Furthermore, variables related to the movement of the plunger, such as the static pressure on the gob of glass and the speed of the plunger, typically depend upon the time axis. That is, in a conventional process, the plunger maintains a certain position for a calculated length of time and then moves to the next position, regardless of system dynamics. This requires precise synchronization of gob delivery, plunger movement, and parison transport, which is difficult at best, and provides no feedback for system correction during operation.
Previous inventions, such as that disclosed by U.S. Pat. No. 5,236,485, attempt to eliminate such problems by utilizing the position of the plunger in lieu of the pneumatically controlled movement of the plunger dependent upon the time variable. In that patent, Leweringhaus teaches a plunger actuated by an "electro-hydraulic power drive." A piston and cylinder arrangement is used as the plunger movement is controlled by hydraulic fluid. A valve is controlled electrically to increase or decrease prescribed amounts of hydraulic fluid from both ends of the piston, allowing for all intermediate positions for the advancing and retracting of the plunger to be available. The actual position of the plunger relative to the cylinder is monitored and compared to predetermined stored values, i.e., the desired positions, thus allowing the feedback to dictate the function of the hydraulic control valve and ultimately the position of the plunger. This eliminates the time variable in the equation, allowing for a more accurate and efficient glass making process.
While the use of a hydraulically-actuated plunger addresses the time dependency problem inherent in previous technology, any system dependent upon the position of the plunger is critically dependent upon the accuracy of the position detection components of the device, which may not always be the most precise. The Leweringhaus invention still relies upon traditional position detection and indication of the plunger, i.e., a coil-and-core type sensor. One such coil-and-core type sensor is disclosed in U.S. Pat. No. 4,613,352 issued to Mannfred Krumme.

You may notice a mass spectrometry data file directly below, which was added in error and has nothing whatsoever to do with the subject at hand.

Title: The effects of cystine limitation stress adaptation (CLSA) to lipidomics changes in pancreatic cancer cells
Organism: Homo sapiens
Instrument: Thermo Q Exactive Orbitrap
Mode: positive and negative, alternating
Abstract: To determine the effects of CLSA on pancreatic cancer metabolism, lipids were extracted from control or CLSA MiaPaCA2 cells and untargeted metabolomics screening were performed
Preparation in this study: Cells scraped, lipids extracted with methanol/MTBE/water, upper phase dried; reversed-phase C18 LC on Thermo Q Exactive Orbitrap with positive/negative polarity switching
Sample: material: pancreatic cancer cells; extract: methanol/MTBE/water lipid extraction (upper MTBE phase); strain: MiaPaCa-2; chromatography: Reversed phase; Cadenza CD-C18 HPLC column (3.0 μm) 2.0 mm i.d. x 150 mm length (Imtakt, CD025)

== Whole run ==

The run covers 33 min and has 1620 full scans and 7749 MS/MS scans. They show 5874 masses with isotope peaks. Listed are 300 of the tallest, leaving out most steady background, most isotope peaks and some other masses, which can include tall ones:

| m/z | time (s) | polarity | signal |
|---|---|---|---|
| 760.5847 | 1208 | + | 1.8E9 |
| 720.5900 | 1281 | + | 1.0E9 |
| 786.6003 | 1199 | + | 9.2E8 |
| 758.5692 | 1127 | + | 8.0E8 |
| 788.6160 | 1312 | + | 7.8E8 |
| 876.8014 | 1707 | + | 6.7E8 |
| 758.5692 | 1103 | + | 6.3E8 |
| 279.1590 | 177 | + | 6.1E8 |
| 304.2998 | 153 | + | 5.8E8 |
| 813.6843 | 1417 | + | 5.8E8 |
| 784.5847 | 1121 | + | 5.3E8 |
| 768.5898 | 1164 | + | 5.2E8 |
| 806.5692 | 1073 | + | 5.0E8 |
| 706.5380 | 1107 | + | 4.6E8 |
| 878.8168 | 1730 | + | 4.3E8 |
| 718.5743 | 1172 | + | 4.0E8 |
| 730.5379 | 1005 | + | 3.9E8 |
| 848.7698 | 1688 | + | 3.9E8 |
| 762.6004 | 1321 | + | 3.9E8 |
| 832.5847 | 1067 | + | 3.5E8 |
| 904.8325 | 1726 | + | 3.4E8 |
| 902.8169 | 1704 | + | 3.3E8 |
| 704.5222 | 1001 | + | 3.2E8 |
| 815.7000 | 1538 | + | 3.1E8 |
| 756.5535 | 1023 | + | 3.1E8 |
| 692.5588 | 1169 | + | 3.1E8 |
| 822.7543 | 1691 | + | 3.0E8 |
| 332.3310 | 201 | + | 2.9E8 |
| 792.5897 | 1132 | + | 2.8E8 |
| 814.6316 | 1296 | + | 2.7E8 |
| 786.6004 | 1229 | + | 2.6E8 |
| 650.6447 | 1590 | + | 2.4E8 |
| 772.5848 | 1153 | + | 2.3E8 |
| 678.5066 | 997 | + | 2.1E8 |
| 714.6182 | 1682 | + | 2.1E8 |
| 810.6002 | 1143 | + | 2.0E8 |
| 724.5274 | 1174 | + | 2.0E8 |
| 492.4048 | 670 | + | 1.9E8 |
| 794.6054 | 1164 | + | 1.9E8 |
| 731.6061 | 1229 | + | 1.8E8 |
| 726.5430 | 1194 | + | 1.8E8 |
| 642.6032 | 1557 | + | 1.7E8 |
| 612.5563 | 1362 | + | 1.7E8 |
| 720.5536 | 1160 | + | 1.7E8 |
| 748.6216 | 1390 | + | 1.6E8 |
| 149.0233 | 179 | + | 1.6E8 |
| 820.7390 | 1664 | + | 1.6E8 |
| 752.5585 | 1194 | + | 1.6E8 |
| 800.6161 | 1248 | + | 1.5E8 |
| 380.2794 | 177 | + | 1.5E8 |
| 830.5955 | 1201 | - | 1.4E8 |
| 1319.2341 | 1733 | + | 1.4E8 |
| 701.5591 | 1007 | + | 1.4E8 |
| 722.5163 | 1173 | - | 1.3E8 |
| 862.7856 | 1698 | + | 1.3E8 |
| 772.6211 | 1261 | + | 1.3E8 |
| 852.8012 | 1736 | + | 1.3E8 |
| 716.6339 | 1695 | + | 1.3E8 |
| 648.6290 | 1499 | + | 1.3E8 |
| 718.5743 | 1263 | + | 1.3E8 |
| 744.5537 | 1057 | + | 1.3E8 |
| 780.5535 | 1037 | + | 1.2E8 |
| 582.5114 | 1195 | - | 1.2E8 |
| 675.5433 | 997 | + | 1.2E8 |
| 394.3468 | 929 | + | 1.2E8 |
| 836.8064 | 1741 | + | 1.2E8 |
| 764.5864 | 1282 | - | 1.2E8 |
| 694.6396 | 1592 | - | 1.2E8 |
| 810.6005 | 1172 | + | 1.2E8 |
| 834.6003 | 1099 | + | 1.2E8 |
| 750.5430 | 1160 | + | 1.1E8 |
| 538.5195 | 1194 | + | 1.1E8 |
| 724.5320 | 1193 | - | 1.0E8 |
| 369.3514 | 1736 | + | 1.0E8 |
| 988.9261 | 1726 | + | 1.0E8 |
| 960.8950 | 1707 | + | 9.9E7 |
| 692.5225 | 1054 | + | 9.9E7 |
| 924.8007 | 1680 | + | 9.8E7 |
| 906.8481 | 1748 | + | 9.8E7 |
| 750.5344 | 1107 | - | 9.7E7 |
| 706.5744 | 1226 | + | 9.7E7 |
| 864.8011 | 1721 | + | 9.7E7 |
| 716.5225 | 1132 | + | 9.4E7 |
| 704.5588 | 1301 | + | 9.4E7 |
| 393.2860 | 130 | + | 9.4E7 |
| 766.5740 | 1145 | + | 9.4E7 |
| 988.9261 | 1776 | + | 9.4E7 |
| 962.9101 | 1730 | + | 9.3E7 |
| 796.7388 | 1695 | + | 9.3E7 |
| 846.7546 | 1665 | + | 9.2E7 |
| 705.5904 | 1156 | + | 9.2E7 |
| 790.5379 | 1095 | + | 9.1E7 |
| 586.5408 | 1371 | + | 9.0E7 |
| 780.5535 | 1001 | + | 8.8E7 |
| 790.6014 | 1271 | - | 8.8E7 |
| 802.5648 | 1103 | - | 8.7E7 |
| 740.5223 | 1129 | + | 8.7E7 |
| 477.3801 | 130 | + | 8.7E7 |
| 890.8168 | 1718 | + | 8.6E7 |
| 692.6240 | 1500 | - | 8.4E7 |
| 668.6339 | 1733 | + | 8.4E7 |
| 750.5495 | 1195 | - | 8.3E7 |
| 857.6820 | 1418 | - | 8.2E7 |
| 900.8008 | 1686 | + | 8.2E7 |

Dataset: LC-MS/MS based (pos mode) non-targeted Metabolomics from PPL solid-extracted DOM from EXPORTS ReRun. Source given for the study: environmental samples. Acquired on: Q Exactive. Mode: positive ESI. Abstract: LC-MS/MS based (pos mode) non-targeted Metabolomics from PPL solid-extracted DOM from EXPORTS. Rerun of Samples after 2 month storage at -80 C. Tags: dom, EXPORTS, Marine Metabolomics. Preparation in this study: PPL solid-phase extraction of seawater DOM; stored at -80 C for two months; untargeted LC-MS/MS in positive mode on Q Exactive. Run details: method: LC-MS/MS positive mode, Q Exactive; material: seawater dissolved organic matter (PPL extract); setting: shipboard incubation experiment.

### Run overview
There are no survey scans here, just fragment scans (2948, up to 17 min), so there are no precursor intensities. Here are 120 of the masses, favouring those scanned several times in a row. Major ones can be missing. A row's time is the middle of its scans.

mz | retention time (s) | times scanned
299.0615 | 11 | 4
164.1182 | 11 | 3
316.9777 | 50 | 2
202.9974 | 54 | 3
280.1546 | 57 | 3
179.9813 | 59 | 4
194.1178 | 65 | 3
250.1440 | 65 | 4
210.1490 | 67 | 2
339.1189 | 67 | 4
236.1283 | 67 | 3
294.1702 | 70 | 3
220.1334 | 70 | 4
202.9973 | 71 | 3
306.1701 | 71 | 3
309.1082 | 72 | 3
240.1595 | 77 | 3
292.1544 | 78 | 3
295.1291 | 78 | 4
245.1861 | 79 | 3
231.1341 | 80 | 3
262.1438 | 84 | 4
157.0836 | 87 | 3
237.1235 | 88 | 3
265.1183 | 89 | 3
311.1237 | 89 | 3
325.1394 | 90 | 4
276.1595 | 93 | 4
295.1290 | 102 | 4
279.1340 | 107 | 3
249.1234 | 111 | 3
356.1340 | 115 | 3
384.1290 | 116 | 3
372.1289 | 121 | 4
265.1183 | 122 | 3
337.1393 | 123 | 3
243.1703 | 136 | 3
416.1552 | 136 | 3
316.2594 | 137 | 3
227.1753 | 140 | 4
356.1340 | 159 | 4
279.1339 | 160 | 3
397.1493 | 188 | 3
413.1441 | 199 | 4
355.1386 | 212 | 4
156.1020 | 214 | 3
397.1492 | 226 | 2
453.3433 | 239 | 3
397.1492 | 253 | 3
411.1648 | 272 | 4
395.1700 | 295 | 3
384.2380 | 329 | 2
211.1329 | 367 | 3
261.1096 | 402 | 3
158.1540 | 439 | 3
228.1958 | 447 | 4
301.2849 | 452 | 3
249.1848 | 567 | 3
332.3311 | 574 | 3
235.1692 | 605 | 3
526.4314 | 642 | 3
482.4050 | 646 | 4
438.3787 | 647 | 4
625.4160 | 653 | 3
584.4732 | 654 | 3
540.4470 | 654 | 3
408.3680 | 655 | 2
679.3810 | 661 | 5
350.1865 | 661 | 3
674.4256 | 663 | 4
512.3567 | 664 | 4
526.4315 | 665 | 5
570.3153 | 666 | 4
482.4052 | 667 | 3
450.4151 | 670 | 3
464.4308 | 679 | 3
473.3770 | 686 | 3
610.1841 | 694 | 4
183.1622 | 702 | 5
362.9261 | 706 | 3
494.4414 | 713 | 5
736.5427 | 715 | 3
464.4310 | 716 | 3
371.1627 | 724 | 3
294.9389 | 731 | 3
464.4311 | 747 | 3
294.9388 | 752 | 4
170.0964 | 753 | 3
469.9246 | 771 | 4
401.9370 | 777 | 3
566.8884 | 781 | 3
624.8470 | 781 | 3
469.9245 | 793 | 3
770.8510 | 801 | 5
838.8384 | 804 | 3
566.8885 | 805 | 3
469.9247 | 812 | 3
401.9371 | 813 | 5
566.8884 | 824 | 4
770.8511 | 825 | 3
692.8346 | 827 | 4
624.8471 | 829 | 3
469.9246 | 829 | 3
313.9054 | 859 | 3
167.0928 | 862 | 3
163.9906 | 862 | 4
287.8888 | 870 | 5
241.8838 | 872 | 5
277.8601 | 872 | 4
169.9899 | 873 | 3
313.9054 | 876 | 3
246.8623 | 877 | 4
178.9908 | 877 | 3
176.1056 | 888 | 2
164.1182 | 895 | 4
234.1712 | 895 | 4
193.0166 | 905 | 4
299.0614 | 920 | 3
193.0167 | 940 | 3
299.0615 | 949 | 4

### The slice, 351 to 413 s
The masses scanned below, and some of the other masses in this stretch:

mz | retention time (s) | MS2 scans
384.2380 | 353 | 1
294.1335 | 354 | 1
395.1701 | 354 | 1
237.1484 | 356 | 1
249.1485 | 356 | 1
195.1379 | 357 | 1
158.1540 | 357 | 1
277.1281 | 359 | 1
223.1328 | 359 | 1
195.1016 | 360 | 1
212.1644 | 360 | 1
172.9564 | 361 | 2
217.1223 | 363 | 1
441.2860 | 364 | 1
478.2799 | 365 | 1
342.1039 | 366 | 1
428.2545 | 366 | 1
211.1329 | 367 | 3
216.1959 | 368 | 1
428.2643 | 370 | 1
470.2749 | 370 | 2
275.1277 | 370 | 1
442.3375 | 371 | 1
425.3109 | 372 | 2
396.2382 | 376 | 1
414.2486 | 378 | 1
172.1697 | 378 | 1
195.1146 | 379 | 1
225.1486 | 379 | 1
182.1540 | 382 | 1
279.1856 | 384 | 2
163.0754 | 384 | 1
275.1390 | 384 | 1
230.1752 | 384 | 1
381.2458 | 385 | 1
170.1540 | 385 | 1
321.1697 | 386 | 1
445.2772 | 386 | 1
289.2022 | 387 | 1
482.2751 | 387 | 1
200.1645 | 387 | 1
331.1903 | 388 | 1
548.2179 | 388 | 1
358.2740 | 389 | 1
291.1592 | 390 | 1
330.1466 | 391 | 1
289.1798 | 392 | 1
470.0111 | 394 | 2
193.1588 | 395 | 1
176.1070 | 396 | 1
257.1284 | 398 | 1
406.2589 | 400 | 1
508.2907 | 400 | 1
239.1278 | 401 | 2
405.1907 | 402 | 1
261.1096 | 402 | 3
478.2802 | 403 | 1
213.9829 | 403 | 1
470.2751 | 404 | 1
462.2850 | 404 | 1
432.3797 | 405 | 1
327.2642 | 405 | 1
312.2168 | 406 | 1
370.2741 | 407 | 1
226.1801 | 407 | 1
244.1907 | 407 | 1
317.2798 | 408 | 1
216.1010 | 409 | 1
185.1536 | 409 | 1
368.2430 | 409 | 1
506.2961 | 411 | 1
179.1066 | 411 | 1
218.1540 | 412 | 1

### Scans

In the Krumme patent, a ring-shaped core is carried by a piston rod mounted to the plunger of the glass-forming machine. The core forms an actuating element for changing the inductivity of a coil which is arranged in a ring-shaped frame between a cylinder and a guiding cylinder for the plunger. During each working stroke of the plunger, the maximum insertion depth in the mold is measured and used to generate an analog electrical signal. The signal is then compared to a reference value which, in turn, provides an adjusting value for adjusting the mass of the gob prior to delivery. One disadvantage, however, of the core-and-coil type sensor is that the linear position of the plunger cannot be measured for the full stroke of the plunger.
The disclosures of the aforesaid U.S. Pat. Nos. 5,236,485 and 4,613,352 are incorporated by reference herein.
The present invention avoids any inherent problems related to the use of hydraulics and/or air pressure to control the movement of the plunger while at the same time increases the accuracy of plunger displacement measurement. The device disclosed herein provides more control over plunger movement, while increasing its versatility as to the types of operations available.
One feature of the present invention relates to the movement of the plunger. In lieu of a hydraulically controlled system, plunger movement in the preferred embodiment is made possible by a servo-driven leadscrew which is positioned inside the existing plunger cylinder. By using a motor wrapped around an "inside-out" leadscrew, the unit can be made sufficiently small enough to fit into the space allotted for the standard plunger cylinder. This type of servo-driven leadscrew, also known as a linear actuator, is disclosed in U.S. patent application Ser. No. 08/125,495, now U.S. Pat. No. 5,491,392, currently assigned to Exlar Corporation of Chanhassen, Minn., and is hereby incorporated by reference.